A.3. Configuration signals
A.4. Interrupt signals, including VIC interface signals
A.5. L2 interface signals
A.5.1. AXI master port
A.5.2. AXI master port error detection signals
A.5.3. AXI slave port
A.5.4. AXI slave port error detection signals
A.6. TCM interface signals
A.7. Redundant processor signals
A.8. Debug interface signals
A.9. ETM interface signals
A.10. Test signals
A.11. MBIST signals
A.12. Validation signals
A.13. FPU signals
B. AC Characteristics
B.1. Processor timing
B.2. Processor timing parameters
B.2.1. Input port timing parameters
B.2.2. Output ports timing parameters
C. Cycle Timings and Interlock Behavior
C.1. About cycle timings and interlock behavior
C.1.1. Instruction execution overview
C.1.2. Conditional instructions
C.1.3. Flag-setting instructions
C.1.4. Definition of terms
C.1.5. Assembler language syntax
C.2. Register interlock examples
C.3. Data processing instructions
C.3.1. Cycle counts if destination is not PC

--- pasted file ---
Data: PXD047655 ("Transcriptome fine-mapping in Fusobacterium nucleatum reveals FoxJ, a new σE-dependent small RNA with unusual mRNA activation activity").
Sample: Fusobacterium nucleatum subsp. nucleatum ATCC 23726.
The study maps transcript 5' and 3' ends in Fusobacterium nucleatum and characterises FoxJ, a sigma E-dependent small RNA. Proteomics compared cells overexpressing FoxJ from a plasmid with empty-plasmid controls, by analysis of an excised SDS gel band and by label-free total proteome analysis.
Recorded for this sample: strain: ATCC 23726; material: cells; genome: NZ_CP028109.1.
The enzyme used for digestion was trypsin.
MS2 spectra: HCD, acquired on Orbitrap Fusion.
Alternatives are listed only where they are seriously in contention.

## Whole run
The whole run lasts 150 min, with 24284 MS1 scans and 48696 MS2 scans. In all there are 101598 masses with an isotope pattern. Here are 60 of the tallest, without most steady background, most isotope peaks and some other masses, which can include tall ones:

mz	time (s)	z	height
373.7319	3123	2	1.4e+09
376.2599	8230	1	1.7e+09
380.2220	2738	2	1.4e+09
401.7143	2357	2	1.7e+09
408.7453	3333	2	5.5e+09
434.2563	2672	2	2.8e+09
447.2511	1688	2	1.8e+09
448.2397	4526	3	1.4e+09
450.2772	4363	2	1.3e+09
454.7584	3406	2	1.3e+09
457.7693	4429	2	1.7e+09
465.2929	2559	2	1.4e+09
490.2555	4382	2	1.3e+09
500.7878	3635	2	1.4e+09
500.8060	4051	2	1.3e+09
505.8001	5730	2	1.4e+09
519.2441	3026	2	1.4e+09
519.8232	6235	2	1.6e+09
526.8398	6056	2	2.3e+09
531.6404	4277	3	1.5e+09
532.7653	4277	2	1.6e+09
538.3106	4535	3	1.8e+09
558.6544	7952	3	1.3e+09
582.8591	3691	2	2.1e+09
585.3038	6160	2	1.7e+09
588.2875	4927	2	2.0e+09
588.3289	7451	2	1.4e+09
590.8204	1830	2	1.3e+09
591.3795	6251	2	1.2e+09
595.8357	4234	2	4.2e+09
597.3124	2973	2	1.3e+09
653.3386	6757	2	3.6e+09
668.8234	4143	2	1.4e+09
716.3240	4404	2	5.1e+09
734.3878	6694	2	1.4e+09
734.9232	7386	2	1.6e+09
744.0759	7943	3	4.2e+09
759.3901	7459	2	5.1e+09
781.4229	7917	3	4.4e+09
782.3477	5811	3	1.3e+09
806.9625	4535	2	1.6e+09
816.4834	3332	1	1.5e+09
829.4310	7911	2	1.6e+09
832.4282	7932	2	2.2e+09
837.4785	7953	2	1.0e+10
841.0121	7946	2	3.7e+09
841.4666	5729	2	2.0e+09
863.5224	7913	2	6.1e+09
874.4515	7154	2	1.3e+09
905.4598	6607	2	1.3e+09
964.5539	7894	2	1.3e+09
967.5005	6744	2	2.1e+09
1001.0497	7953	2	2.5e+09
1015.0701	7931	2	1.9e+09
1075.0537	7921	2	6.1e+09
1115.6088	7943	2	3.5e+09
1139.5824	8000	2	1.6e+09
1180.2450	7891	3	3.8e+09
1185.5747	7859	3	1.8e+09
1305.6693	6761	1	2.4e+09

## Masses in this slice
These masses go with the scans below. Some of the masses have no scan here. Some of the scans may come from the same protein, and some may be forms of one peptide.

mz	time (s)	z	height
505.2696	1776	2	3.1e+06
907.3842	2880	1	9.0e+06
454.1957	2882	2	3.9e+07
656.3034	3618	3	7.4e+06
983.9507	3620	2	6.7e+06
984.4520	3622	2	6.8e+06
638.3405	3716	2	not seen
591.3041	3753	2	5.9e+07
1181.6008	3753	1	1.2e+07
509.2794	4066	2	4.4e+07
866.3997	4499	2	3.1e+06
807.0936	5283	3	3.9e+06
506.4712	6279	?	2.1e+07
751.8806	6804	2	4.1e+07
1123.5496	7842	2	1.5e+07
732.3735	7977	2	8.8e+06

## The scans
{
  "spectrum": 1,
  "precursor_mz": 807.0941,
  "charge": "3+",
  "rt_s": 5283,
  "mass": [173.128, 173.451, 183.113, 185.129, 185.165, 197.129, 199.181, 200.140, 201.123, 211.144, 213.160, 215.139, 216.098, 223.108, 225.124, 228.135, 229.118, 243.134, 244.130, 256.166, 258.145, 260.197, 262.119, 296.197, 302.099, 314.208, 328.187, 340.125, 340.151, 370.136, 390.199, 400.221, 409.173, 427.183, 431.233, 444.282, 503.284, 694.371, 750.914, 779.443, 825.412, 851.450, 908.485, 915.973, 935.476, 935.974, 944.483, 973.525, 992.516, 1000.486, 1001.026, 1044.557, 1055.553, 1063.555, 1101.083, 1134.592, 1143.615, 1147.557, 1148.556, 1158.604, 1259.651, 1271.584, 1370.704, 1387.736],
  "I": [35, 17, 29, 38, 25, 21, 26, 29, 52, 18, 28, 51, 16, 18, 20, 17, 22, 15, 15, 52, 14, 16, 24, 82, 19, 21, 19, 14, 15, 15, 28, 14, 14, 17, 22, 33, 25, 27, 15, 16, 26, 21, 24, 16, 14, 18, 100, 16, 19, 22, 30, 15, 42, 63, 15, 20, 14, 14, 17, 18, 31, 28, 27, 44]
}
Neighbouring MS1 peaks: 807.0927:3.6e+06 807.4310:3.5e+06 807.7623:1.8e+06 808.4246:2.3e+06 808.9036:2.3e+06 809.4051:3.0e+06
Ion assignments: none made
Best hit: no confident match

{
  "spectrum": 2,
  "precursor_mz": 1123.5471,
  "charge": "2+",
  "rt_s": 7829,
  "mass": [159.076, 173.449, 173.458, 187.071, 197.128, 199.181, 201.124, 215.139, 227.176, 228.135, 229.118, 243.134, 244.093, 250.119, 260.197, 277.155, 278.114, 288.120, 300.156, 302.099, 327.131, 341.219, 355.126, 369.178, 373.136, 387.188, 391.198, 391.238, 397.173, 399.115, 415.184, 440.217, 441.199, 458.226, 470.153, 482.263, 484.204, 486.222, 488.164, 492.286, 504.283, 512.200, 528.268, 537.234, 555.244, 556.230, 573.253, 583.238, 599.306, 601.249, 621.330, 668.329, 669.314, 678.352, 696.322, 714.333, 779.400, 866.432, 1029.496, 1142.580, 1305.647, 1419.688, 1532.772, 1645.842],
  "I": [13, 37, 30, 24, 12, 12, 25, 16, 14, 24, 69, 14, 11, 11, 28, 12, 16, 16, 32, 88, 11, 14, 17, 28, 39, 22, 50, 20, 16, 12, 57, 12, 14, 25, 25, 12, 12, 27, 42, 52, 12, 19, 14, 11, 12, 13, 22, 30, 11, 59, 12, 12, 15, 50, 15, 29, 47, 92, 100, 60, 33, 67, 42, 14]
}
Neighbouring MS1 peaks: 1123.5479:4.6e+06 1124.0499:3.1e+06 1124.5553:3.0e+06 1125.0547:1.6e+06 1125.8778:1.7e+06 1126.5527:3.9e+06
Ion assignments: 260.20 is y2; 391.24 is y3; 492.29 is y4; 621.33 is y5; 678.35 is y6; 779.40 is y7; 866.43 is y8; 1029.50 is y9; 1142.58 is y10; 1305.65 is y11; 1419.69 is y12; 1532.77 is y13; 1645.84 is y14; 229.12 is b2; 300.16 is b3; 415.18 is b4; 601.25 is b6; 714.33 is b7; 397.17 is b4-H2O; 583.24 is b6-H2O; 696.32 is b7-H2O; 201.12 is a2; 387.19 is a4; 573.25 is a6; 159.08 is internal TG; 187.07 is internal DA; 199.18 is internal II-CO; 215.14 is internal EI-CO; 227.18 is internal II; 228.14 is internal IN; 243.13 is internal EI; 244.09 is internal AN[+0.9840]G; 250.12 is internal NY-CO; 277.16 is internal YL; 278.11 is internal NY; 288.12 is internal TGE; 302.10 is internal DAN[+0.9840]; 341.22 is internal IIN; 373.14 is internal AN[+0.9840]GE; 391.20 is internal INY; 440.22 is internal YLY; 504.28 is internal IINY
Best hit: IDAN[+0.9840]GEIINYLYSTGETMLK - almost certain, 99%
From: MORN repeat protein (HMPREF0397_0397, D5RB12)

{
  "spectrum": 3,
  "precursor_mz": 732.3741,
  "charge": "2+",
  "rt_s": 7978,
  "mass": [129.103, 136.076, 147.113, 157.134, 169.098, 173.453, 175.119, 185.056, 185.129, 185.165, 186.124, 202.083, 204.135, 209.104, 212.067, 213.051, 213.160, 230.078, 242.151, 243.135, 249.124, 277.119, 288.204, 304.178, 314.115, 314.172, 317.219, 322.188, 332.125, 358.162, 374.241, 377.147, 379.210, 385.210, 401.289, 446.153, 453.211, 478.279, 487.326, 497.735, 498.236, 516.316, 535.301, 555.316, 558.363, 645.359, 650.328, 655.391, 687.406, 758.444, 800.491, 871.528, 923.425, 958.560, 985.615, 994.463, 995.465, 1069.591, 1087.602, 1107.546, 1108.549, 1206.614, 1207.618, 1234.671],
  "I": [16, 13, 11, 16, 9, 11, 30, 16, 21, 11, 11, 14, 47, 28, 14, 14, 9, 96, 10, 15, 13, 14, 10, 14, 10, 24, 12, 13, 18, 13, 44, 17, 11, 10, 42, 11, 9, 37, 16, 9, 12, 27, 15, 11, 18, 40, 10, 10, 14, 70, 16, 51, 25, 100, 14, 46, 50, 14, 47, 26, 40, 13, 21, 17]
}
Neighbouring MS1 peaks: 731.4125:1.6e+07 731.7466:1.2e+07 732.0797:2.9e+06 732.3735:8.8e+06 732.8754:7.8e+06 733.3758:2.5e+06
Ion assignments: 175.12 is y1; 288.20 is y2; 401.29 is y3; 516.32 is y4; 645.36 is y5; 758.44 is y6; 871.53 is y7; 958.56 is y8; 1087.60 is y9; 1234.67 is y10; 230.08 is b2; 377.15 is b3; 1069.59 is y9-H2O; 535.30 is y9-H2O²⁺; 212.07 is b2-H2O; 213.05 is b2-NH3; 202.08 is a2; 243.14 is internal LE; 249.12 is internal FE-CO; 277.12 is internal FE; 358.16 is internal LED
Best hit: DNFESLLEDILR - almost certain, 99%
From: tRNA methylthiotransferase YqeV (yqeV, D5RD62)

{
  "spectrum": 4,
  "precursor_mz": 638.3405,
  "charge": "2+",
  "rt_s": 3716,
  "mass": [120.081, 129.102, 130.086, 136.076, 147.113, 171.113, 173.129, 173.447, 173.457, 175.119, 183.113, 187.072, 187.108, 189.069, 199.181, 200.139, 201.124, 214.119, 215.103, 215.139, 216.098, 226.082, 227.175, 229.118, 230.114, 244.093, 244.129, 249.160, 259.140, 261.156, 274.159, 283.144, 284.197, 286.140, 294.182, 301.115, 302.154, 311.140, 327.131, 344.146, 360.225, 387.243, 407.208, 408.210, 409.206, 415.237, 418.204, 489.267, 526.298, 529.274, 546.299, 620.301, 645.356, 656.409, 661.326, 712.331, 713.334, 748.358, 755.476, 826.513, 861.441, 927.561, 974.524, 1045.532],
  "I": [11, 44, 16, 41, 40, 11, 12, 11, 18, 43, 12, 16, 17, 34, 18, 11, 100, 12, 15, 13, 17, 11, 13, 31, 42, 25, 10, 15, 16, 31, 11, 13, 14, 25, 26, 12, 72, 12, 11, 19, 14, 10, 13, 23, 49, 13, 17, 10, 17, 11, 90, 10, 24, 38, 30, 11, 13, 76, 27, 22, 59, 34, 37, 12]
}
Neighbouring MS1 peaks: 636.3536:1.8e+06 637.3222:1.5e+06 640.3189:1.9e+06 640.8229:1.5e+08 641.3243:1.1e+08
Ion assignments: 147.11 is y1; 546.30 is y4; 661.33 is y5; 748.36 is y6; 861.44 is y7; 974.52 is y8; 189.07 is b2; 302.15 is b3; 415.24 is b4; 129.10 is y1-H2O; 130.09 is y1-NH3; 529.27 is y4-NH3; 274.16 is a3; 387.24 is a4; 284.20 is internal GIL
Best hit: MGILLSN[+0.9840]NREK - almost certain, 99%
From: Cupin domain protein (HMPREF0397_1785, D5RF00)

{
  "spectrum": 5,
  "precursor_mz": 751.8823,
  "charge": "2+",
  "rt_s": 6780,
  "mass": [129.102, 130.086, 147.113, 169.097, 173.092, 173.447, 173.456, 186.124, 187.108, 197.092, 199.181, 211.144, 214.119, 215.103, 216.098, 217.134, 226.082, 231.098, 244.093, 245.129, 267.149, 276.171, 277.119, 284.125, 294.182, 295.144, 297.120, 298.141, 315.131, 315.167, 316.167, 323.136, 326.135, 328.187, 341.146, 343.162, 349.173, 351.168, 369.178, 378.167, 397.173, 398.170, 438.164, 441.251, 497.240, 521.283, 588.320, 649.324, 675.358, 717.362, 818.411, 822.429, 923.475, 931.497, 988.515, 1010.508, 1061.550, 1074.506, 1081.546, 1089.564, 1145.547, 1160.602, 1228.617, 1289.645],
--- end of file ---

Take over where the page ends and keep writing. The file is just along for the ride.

C.3.2. Cycle counts if destination is the PC
C.3.3. Example interlocks
C.4. QADD, QDADD, QSUB, and QDSUB instructions
C.5. Media data-processing
C.6. Sum of Absolute Differences (SAD)
C.6.1. Example interlocks
C.7. Multiplies
C.8. Divide
C.9. Branches
C.10. Processor state updating instructions
C.11. Single load and store instructions
C.11.1. Base register update
C.12. Load and Store Double instructions
C.13. Load and Store Multiple instructions
C.13.1. Load and Store Multiples, other than load multiples including the PC
C.13.2. Load Multiples, where the PC is in the register list
C.13.3. Example Interlocks
C.14. RFE and SRS instructions